The wedding created such a stir in the neighborhood that some people climbed on their roofs to get a better view.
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JUNE 21, 2001. A few hours before floats, rainbow flags, and a sea of humanity filled Sao Paulo's central Avenida Paulista last Sunday for Latin America's biggest ever Pride Parade, Agence France Presse reported that, in Cuba, two gay male couples also made history by publicly holding the first gay wedding there.
Four local boys, Michel and Ángel, and Juanito and Alejandro, ranging in ages from 17 to 22, exchanged symbolic vows before their families and friends at a neighborhood recreation center in one of the poorest sections of San Miguel del Padrón, a working-class suburb southeast of Havana.
Dressed in white, with Ángel and Juanito as brides, the four declared themselves "very happy" and said they planned to honeymoon together at one of the modest camping sites the government runs for Cubans.
"Yes, what we're doing is daring, but... I'm not afraid," Michel told France Presse. "People have thrashed us, but we don't care," said Ángel. Michel's mother, Luisa, said that "many people had criticized" Michel. "He's my son, they've decided to live together. What can I do? I'm not going to kill him," she said. Rolando, a fortyish friend of one of the couples, hit the nail on the head: This "is historic, it's never before seen" in Cuba, he told the reporter.
The wedding created such a stir in the neighborhood that some people climbed on their roofs to get a better view. It was a first in Cuba, where there is no organized gay community and no public Pride celebrations.
Between the mid-1970's and the late 1980's, silenced, marginalized queers were kept in check by targetted, as opposed to wholesale, repression. In 1988, shortly before the collapse of the Soviet Union deprived Cuba of subsidies and its biggest market, references to homosexuality in the Cuban Penal Code were softened.
According to the new laws, homosexuality would only be punishable if "publicly manifested" (three months to one year in jail), and a fine would be imposed if the hapless queer was found guilty of "persistently bothering others with homosexual amorous advances." Cuban queers exhaled, after almost 30 years holding their collective breath.
Cracks in the Closet
That year, too, the government ended the 1986 policy of forcibly putting in quarantine all HIV-positive people. There was even an attempt at queer organizing, the Cuban Association of Gays and Lesbians, founded in late 1994 by eighteen people.
This pleasant interlude ended in 1997 when members were arrested at their workplaces and the Association was suppressed, according to ILGA (the International Lesbian and Gay Association). The government also cracked down on a vibrant, emerging gay party scene, closing down about a dozen unlicensed "private discos" which had begun as gay house parties at the beginning of the decade.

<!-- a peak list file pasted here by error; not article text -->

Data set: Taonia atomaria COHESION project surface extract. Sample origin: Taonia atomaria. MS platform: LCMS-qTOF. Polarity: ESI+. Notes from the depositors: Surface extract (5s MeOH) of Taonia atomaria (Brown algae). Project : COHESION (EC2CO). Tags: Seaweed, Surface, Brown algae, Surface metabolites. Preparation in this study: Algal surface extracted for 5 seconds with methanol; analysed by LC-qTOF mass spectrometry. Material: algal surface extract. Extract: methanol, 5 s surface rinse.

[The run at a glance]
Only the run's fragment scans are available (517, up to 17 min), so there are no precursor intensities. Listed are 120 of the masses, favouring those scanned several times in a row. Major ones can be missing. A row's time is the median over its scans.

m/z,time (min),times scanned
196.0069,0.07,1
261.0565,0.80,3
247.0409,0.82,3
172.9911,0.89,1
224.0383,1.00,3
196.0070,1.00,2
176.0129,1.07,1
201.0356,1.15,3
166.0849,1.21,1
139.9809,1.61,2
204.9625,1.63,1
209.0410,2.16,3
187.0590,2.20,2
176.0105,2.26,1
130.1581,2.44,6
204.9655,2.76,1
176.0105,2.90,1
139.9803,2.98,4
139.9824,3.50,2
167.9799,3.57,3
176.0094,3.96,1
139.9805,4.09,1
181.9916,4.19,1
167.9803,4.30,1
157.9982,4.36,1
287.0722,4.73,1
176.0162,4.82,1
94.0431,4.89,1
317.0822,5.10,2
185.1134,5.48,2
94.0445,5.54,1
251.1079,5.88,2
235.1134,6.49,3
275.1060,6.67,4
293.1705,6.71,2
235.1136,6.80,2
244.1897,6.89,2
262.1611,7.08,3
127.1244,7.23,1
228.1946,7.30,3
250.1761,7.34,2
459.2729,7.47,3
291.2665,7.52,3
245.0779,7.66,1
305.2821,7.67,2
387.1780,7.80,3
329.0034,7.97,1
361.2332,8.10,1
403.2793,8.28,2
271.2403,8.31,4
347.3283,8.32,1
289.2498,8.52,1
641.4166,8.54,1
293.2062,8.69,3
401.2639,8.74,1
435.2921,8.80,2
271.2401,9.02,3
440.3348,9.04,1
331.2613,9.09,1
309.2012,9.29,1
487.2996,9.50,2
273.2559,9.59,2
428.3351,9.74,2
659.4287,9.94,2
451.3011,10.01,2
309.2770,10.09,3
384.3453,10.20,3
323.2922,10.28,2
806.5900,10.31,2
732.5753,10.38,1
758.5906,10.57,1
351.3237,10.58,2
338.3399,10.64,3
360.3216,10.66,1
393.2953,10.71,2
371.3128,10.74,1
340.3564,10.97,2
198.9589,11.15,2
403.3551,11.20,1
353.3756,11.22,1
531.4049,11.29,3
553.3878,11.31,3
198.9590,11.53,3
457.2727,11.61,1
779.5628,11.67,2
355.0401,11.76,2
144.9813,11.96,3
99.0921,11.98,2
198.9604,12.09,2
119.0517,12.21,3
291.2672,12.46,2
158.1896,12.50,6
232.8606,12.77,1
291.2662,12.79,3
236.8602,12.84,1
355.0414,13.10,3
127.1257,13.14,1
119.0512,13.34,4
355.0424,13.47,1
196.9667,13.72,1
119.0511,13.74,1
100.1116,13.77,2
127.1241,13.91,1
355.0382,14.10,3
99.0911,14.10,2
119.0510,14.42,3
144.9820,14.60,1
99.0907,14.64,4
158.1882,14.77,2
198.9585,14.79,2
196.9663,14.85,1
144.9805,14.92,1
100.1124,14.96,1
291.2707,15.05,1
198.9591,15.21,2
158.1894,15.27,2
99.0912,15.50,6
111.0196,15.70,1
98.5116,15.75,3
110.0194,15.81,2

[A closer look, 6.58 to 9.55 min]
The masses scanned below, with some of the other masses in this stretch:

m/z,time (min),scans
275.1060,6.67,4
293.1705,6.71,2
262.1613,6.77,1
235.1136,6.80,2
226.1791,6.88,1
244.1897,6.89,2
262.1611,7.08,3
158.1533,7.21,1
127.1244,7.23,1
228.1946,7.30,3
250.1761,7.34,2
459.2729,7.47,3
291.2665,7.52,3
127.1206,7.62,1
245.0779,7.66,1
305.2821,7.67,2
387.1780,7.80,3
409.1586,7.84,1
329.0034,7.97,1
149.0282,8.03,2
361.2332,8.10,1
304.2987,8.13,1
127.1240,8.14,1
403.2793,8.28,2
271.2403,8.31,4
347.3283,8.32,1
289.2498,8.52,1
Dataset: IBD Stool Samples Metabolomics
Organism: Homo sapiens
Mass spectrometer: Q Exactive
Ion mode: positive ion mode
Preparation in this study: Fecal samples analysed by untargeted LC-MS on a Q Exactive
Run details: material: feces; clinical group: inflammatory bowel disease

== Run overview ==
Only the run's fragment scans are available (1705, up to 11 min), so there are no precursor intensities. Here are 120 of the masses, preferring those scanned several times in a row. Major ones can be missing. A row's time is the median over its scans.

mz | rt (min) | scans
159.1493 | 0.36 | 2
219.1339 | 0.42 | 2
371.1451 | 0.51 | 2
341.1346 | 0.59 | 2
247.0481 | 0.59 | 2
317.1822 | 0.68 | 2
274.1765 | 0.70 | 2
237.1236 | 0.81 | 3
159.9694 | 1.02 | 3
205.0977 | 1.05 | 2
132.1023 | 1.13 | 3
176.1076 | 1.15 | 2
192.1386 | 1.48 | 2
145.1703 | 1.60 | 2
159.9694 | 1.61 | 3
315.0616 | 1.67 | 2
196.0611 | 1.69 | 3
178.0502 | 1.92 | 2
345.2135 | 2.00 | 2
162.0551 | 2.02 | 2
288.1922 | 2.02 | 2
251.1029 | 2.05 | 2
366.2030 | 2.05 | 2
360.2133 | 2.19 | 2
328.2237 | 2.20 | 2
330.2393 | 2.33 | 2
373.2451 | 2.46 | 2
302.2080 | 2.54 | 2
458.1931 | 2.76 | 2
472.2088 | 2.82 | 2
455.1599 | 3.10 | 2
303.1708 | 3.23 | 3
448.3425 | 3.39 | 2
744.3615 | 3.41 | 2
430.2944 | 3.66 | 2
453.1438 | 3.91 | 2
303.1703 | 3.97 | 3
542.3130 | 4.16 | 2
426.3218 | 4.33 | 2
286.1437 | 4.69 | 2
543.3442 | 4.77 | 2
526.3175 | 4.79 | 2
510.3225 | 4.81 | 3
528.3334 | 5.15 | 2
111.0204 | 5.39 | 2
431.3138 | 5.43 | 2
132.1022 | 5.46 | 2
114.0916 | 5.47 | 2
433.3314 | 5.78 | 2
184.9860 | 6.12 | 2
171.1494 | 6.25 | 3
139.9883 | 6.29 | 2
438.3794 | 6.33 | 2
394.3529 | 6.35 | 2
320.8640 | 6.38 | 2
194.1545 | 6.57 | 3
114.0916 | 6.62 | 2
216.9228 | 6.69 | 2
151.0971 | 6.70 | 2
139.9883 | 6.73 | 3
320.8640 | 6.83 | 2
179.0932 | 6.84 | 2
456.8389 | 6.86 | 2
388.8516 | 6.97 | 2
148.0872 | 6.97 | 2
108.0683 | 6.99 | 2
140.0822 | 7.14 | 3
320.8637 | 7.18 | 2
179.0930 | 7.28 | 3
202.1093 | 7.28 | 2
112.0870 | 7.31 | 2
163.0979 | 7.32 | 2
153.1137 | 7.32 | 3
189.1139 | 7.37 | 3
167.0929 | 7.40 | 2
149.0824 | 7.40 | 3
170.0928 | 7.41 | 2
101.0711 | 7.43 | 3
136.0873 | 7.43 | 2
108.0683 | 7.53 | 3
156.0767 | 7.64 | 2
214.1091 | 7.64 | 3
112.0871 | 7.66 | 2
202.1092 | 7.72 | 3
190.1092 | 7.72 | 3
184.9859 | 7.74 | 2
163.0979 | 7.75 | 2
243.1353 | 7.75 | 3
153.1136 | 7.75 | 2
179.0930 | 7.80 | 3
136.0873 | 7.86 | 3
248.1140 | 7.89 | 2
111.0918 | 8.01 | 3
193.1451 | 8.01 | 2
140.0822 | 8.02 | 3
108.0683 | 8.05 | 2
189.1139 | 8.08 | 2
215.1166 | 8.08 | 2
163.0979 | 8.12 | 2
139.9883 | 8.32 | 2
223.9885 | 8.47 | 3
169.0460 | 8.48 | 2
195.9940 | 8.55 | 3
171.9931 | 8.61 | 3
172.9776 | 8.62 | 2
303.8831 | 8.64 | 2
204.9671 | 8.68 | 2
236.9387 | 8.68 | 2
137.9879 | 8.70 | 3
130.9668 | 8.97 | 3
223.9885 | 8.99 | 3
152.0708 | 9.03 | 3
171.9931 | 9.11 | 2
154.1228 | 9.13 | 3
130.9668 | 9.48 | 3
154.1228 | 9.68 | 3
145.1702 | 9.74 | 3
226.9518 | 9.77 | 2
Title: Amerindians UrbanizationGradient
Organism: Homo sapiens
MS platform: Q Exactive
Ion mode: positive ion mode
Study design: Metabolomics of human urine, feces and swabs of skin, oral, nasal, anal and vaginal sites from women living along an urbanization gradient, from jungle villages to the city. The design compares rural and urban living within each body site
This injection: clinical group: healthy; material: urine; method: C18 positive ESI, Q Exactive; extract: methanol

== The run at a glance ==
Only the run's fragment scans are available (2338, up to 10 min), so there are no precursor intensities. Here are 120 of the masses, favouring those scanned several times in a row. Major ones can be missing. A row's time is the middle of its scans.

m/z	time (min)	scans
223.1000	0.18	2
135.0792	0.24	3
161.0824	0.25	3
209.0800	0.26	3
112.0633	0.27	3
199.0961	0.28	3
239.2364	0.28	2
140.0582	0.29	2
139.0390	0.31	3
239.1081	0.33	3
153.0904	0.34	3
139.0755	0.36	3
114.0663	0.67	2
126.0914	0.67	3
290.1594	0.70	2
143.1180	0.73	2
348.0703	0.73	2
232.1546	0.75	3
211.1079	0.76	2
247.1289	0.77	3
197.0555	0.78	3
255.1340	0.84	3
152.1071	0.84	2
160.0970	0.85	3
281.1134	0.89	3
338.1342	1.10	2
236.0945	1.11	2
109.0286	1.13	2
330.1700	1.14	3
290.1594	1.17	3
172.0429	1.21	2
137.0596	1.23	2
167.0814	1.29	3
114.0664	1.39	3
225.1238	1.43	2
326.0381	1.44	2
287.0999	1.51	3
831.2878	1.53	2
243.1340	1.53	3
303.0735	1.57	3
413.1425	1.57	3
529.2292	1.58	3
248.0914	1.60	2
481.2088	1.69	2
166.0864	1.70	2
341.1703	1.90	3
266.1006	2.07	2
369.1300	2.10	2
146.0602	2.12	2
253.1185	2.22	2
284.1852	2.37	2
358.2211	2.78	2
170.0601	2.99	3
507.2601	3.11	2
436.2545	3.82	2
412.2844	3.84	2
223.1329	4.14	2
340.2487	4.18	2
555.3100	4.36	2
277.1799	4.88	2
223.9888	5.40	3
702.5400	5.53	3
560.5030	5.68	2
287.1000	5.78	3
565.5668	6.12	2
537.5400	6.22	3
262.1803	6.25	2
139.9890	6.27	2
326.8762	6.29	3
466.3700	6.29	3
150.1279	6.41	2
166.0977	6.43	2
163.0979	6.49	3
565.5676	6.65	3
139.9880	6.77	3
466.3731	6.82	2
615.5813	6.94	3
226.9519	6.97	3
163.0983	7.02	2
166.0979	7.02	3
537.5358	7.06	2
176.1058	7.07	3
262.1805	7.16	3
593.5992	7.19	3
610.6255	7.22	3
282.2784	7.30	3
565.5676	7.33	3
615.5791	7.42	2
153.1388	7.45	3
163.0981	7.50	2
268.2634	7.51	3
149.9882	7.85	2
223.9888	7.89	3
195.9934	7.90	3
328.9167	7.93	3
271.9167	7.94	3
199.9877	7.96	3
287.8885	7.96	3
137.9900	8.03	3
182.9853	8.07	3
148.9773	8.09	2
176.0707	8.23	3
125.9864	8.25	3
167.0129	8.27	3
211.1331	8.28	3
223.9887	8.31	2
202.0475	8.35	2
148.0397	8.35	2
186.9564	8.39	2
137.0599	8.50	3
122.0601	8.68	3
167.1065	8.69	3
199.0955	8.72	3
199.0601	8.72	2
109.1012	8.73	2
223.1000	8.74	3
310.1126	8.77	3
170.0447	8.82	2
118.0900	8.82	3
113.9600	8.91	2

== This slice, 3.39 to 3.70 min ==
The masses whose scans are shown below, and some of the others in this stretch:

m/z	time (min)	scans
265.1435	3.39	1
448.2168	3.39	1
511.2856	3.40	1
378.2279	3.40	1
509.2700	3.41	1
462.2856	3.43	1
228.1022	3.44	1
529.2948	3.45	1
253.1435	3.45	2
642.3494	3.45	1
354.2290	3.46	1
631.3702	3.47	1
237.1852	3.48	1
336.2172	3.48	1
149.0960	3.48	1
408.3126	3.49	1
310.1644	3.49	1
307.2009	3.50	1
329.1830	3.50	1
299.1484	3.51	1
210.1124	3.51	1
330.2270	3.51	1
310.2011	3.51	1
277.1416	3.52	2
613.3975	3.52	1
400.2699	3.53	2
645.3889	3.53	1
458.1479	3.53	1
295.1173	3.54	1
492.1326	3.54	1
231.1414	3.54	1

While Cubans caught in these raids were arrested (as many as 500 in August 1997 according to one unconfirmed report, with some beaten up by cops), foreign visitors, like Spanish filmmaker Pedro Almodóvar, were let go. There were also police sweeps of parks and other places were gays and lesbians congregated. Authorities said the crackdown and the police sweeps, both of which continue intermittently today, were needed to combat crime and prostitution, which had mushroomed with the tourist trade.
Paradoxically, while much of gay life has retreated again into the homes, a curiosity about gay issues seems to be slowly emerging among the intellectual and academic elites. So far, it appears to be mostly theoretical, rather than political, and thoroughly disconnected from the realities of the average Cuban queer on the streets.
They were, he wrote, "pimps, prostitutes and other extragavant characters, among which stands out a figure sadly rampant throughout the world, but almost unknown in Cuba: the transvestite." Then he warned that "many anti-socials, delinquents and slackers (...) will come out from that bizarre gathering."
And the coup de grace: "These characters may have all the right in the world to their practices and harmful vices, but not the right to maintain a focus of contamination in the very heart of the capital, and to project an image that is totally alien to the spirit of work and struggle, and the way our people have a good time and relax."
On February 18, AFP reported that gays had stopped frequenting the site after the Rodríguez piece was published. But the double wedding in San Miguel del Padrón may be a sign that the cat and mouse game between queers and Cuban authorities for control of public space is entering a new phase. After all, raiding a queer wedding may be a tad too silly, and the neighbors hanging from their roofs may not appreciate the party-pooping.
To drop an educational note to the homophobic editor-in-chief of Tribuna de la Habana, Ángel Rodríguez.
For Welcome to Havana: The Cuban Gay Underground, a first-hand account in Gay Wired, 1997.
For a look at Cuban youth, Our Manics in Havana, when Wales' fab three became the first major western rock act ever to play in Cuba.
The Cuba Files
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